London’s Zuma Celebrates 10-Year Anniversary
LONDON, England - 2012 sees Zuma restaurant in London’s Knightsbridge celebrate its first momentous decade.
Since opening its doors in 2002, Zuma is a name that has not only become synonymous as one of the capital’s landmark destination venues, but has also been the launch pad for a global expansion of award winning restaurants.
The creation of Zuma was the vision of one man, Chef Rainer Becker. Becker’s Zuma concept was born during his six years spent as Executive Chef at the Park Hyatt Hotel in Tokyo. During this time, having immersed himself in Japanese customs and researched the very traditions that permeate every sector of contemporary Japanese culture, Becker developed an innate affinity with Japanese cuisine and its respect for ritual, detail and season.
In Japan, where each restaurant celebrates one style of cooking, e.g. tempura, sushi, yakatori, etc., it was izakaya - the more informal dining experience with its relaxed energy and ambience - that Becker grew to love.
"I spent 6 years in Tokyo and had a very definite idea about what I wanted Zuma to be. For me, this was simply bringing all the elements I enjoy from a dining experience under one roof " explains Rainer. "I prefer a fun, informal dining experience and wanted Zuma to have an open lounge area and bar around the dining area. This, along with the food which is designed for sharing, creates a very relaxed energy."
In a bizarre twist of fate, a haircut appointment one day in London resulted in a chance introduction to businessman, Arjun Waney. The two men immediately connected and after further meetings, a hugely successful partnership was formed that, to date, would see the opening of 9 restaurants across the globe. It is the friendship and respect between both men that has created the unique energy of Zuma.
Although the restaurants are located as far afield as Miami to South East Asia, the small company identity is still very strong and touches every area of the business. The success of Zuma is testament to the relationship that exists between Rainer and Arjun.
Their first collaboration saw Zuma London open its doors in 2002. Immediately popular, the restaurant proved a huge success and still retains a loyal following of local clients, international travellers and has become the chosen restaurant of many visiting artists from film, music and media.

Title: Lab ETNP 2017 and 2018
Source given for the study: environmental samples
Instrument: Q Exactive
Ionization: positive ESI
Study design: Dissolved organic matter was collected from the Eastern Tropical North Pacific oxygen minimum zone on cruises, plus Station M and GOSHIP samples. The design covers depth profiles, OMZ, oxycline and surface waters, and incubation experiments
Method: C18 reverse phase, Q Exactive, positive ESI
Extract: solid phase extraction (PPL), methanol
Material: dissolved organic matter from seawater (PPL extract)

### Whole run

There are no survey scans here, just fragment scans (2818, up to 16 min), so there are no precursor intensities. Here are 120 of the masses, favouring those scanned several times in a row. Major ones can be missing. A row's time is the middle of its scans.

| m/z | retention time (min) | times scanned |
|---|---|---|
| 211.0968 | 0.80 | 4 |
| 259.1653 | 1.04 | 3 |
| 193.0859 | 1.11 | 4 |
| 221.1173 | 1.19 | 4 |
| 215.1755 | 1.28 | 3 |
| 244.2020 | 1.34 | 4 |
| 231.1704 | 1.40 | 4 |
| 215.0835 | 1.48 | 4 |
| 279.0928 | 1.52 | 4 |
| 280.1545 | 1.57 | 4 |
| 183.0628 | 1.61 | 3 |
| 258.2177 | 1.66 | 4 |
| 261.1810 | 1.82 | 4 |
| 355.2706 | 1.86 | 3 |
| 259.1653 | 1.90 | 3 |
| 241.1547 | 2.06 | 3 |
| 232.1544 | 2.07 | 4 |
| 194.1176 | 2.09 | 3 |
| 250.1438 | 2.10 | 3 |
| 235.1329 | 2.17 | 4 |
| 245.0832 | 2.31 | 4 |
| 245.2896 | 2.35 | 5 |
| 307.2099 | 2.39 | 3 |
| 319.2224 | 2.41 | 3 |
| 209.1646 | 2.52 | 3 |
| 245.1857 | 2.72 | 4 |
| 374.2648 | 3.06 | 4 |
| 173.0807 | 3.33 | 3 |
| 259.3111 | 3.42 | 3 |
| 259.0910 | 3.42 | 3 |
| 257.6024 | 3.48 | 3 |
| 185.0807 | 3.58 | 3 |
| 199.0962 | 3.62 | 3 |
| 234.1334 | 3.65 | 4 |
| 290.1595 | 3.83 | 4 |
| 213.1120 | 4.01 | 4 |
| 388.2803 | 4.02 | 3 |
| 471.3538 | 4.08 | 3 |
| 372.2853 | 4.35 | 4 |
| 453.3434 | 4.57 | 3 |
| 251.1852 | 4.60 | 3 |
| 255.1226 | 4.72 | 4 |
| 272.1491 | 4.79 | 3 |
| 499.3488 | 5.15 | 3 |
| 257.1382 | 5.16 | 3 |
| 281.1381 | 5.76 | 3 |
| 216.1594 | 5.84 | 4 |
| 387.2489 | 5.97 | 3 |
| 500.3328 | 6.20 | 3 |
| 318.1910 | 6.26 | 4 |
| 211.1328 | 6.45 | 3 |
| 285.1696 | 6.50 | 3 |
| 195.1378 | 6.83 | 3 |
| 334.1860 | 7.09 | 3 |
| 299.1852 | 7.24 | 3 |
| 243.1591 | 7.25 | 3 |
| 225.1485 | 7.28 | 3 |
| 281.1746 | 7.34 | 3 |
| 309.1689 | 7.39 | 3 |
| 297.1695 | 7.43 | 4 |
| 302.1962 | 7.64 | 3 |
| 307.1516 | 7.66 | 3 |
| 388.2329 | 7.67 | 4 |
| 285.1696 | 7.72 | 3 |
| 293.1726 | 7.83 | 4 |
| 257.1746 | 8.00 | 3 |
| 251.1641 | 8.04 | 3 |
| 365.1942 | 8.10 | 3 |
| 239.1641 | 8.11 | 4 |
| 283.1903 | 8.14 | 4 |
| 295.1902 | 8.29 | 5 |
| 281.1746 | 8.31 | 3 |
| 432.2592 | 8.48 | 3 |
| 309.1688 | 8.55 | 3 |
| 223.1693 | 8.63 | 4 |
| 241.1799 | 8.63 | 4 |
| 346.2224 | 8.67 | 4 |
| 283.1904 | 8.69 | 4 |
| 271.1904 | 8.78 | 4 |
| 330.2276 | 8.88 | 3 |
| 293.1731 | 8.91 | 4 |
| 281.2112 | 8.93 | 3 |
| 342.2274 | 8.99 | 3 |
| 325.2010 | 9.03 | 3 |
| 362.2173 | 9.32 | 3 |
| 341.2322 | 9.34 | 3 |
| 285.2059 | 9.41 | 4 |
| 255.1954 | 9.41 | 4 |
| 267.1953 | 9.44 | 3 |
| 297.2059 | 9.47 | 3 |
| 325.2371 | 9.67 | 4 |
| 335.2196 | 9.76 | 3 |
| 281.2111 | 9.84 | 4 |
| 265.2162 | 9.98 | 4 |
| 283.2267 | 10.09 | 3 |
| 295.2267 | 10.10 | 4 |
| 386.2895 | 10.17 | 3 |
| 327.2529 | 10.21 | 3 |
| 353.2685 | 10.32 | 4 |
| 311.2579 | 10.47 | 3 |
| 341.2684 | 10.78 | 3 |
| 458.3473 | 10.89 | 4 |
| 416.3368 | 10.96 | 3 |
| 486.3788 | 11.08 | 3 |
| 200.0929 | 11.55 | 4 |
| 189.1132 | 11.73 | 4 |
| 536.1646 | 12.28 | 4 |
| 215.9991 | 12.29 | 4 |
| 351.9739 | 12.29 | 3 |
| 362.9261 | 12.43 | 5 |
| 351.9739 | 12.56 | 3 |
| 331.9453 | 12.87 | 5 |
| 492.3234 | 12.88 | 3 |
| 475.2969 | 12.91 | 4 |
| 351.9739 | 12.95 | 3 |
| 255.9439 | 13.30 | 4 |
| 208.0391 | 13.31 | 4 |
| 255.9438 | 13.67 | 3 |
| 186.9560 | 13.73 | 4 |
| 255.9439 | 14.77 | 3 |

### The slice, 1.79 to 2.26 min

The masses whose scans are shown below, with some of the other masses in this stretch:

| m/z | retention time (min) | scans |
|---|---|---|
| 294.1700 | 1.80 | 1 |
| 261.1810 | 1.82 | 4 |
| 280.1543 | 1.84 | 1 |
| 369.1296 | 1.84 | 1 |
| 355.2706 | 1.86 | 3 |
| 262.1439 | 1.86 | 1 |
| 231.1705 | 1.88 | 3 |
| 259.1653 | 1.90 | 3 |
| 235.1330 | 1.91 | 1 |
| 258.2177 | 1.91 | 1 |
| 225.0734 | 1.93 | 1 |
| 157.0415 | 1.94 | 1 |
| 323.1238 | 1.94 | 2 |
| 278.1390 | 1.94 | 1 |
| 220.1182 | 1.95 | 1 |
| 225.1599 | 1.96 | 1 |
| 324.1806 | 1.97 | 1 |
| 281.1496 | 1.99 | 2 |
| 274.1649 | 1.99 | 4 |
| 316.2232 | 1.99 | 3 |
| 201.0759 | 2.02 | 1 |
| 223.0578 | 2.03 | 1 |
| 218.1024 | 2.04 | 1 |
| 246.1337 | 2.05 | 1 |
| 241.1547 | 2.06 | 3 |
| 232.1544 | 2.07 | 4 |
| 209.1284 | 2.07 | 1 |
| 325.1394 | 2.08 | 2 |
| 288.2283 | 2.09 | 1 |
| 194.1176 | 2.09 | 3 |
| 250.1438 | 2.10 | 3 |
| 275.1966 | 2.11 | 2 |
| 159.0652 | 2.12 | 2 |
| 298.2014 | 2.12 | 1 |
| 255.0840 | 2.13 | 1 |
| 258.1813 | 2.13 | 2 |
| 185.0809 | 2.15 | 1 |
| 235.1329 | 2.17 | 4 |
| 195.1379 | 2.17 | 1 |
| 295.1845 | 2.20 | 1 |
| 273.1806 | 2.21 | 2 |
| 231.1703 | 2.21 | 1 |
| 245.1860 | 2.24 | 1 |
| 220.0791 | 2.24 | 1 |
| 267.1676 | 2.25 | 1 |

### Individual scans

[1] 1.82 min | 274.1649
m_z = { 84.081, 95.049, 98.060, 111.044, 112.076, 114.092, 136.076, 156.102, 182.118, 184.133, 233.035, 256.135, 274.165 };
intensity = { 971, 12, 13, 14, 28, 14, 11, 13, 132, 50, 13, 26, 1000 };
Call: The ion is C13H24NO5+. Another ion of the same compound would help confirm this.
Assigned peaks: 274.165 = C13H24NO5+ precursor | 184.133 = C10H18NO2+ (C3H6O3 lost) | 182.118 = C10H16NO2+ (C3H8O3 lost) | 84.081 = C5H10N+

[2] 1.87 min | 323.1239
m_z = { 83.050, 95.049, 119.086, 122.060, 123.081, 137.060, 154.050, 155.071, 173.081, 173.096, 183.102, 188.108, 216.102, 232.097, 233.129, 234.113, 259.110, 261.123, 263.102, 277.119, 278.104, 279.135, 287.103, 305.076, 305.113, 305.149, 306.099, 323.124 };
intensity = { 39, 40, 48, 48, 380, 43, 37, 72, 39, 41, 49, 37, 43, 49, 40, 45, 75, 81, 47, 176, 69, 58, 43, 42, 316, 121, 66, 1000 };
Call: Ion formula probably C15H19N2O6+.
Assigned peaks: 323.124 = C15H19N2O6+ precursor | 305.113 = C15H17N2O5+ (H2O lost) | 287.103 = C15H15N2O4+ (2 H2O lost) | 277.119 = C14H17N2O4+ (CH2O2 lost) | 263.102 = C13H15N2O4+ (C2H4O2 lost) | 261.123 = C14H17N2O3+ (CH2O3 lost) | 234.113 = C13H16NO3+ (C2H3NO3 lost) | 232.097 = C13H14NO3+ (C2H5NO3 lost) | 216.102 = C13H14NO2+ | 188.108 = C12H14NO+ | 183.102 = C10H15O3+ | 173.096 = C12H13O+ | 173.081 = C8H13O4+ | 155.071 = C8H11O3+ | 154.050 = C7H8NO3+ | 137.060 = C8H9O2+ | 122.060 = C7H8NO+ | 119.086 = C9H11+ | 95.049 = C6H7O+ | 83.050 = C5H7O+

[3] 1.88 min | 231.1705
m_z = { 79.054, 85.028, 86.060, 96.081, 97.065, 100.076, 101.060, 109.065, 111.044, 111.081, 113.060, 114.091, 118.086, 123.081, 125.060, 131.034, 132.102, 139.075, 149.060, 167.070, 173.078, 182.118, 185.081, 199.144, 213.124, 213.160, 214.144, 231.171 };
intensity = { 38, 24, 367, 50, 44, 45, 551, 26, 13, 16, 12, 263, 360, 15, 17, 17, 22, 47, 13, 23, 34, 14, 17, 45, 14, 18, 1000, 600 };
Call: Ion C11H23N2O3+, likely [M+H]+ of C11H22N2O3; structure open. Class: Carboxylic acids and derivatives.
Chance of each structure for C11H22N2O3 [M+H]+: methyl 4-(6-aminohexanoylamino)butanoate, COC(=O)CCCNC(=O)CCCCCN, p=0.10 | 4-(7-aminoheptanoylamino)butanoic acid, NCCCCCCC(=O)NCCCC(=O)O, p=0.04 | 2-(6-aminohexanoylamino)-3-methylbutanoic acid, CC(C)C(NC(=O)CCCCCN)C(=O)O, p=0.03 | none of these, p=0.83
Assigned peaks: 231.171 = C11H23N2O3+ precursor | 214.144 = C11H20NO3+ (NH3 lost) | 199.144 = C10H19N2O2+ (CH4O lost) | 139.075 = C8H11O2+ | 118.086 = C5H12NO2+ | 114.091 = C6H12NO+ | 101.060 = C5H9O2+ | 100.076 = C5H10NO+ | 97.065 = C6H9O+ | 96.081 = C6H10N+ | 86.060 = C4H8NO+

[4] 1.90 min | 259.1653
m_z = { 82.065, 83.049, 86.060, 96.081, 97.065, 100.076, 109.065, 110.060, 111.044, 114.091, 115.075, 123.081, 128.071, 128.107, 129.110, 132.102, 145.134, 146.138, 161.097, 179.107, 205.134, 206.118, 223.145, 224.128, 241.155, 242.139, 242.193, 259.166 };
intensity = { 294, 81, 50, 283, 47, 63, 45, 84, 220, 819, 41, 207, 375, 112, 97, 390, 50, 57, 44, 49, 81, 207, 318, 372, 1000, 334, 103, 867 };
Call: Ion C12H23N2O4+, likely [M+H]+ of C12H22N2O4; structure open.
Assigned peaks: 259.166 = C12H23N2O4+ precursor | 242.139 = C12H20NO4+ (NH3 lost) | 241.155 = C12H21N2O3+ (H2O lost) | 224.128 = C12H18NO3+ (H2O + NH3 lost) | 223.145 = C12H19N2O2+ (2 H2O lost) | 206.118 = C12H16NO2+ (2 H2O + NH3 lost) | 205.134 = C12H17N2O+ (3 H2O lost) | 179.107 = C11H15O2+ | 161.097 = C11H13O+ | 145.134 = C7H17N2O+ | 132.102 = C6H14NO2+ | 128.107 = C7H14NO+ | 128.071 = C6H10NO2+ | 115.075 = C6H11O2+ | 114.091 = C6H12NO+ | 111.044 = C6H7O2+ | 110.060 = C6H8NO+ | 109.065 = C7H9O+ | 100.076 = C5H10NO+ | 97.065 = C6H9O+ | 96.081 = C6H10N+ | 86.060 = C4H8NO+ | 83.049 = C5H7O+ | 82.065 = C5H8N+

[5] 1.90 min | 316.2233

The cuisine is designed to share at the table and comes from three kitchens - the main kitchen, the sushi counter and the robata grill. Indeed dishes such as thinly sliced seabass with yuzu, truffle oil and salmon roe and spicy beef tenderloin with sesame, red chilli and sweet soy have become signature originals and their huge popularity ensures they remain on the menu today.
However, it was the demand for the dishes from the robata grill that inspired the formation of a second operation called Roka.
"I wanted to increase the dishes from the grill section, but still had to maintain the balance from the other kitchens on the menu. Given the popularity of Zuma, we decided to open a separate venue focusing more on robatayaki cooking, but with the grill being the central focus of the restaurant" explains Rainer.
Roka Charlotte Street opened in 2004, Roka Hong Kong in 2008 and Roka Canary Wharf in 2009.
Zuma has gone from strength to strength and its huge international following has already seen outposts open in Hong Kong (2007), Istanbul (2008), Dubai (2008), Miami (2010) and Bangkok (2011). With the next opening scheduled in Beirut later in 2012 and immediate plans to expand in the USA and UAE. Zuma’s success has not only achieved global recognition, but also international industry and consumer awards and accolades.
This 10th year anniversary saw it host the lunch for the San Pellegrino World’s 50 Best Restaurants, a popular choice for some of the world’s greatest chefs when visiting the UK.
Chef Rainer Becker’s initial vision of Zuma has proven over the past decade to be limitless in its cultural appeal and timeless in its ethos. The restaurant remains as popular today as it was on the day its doors first opened.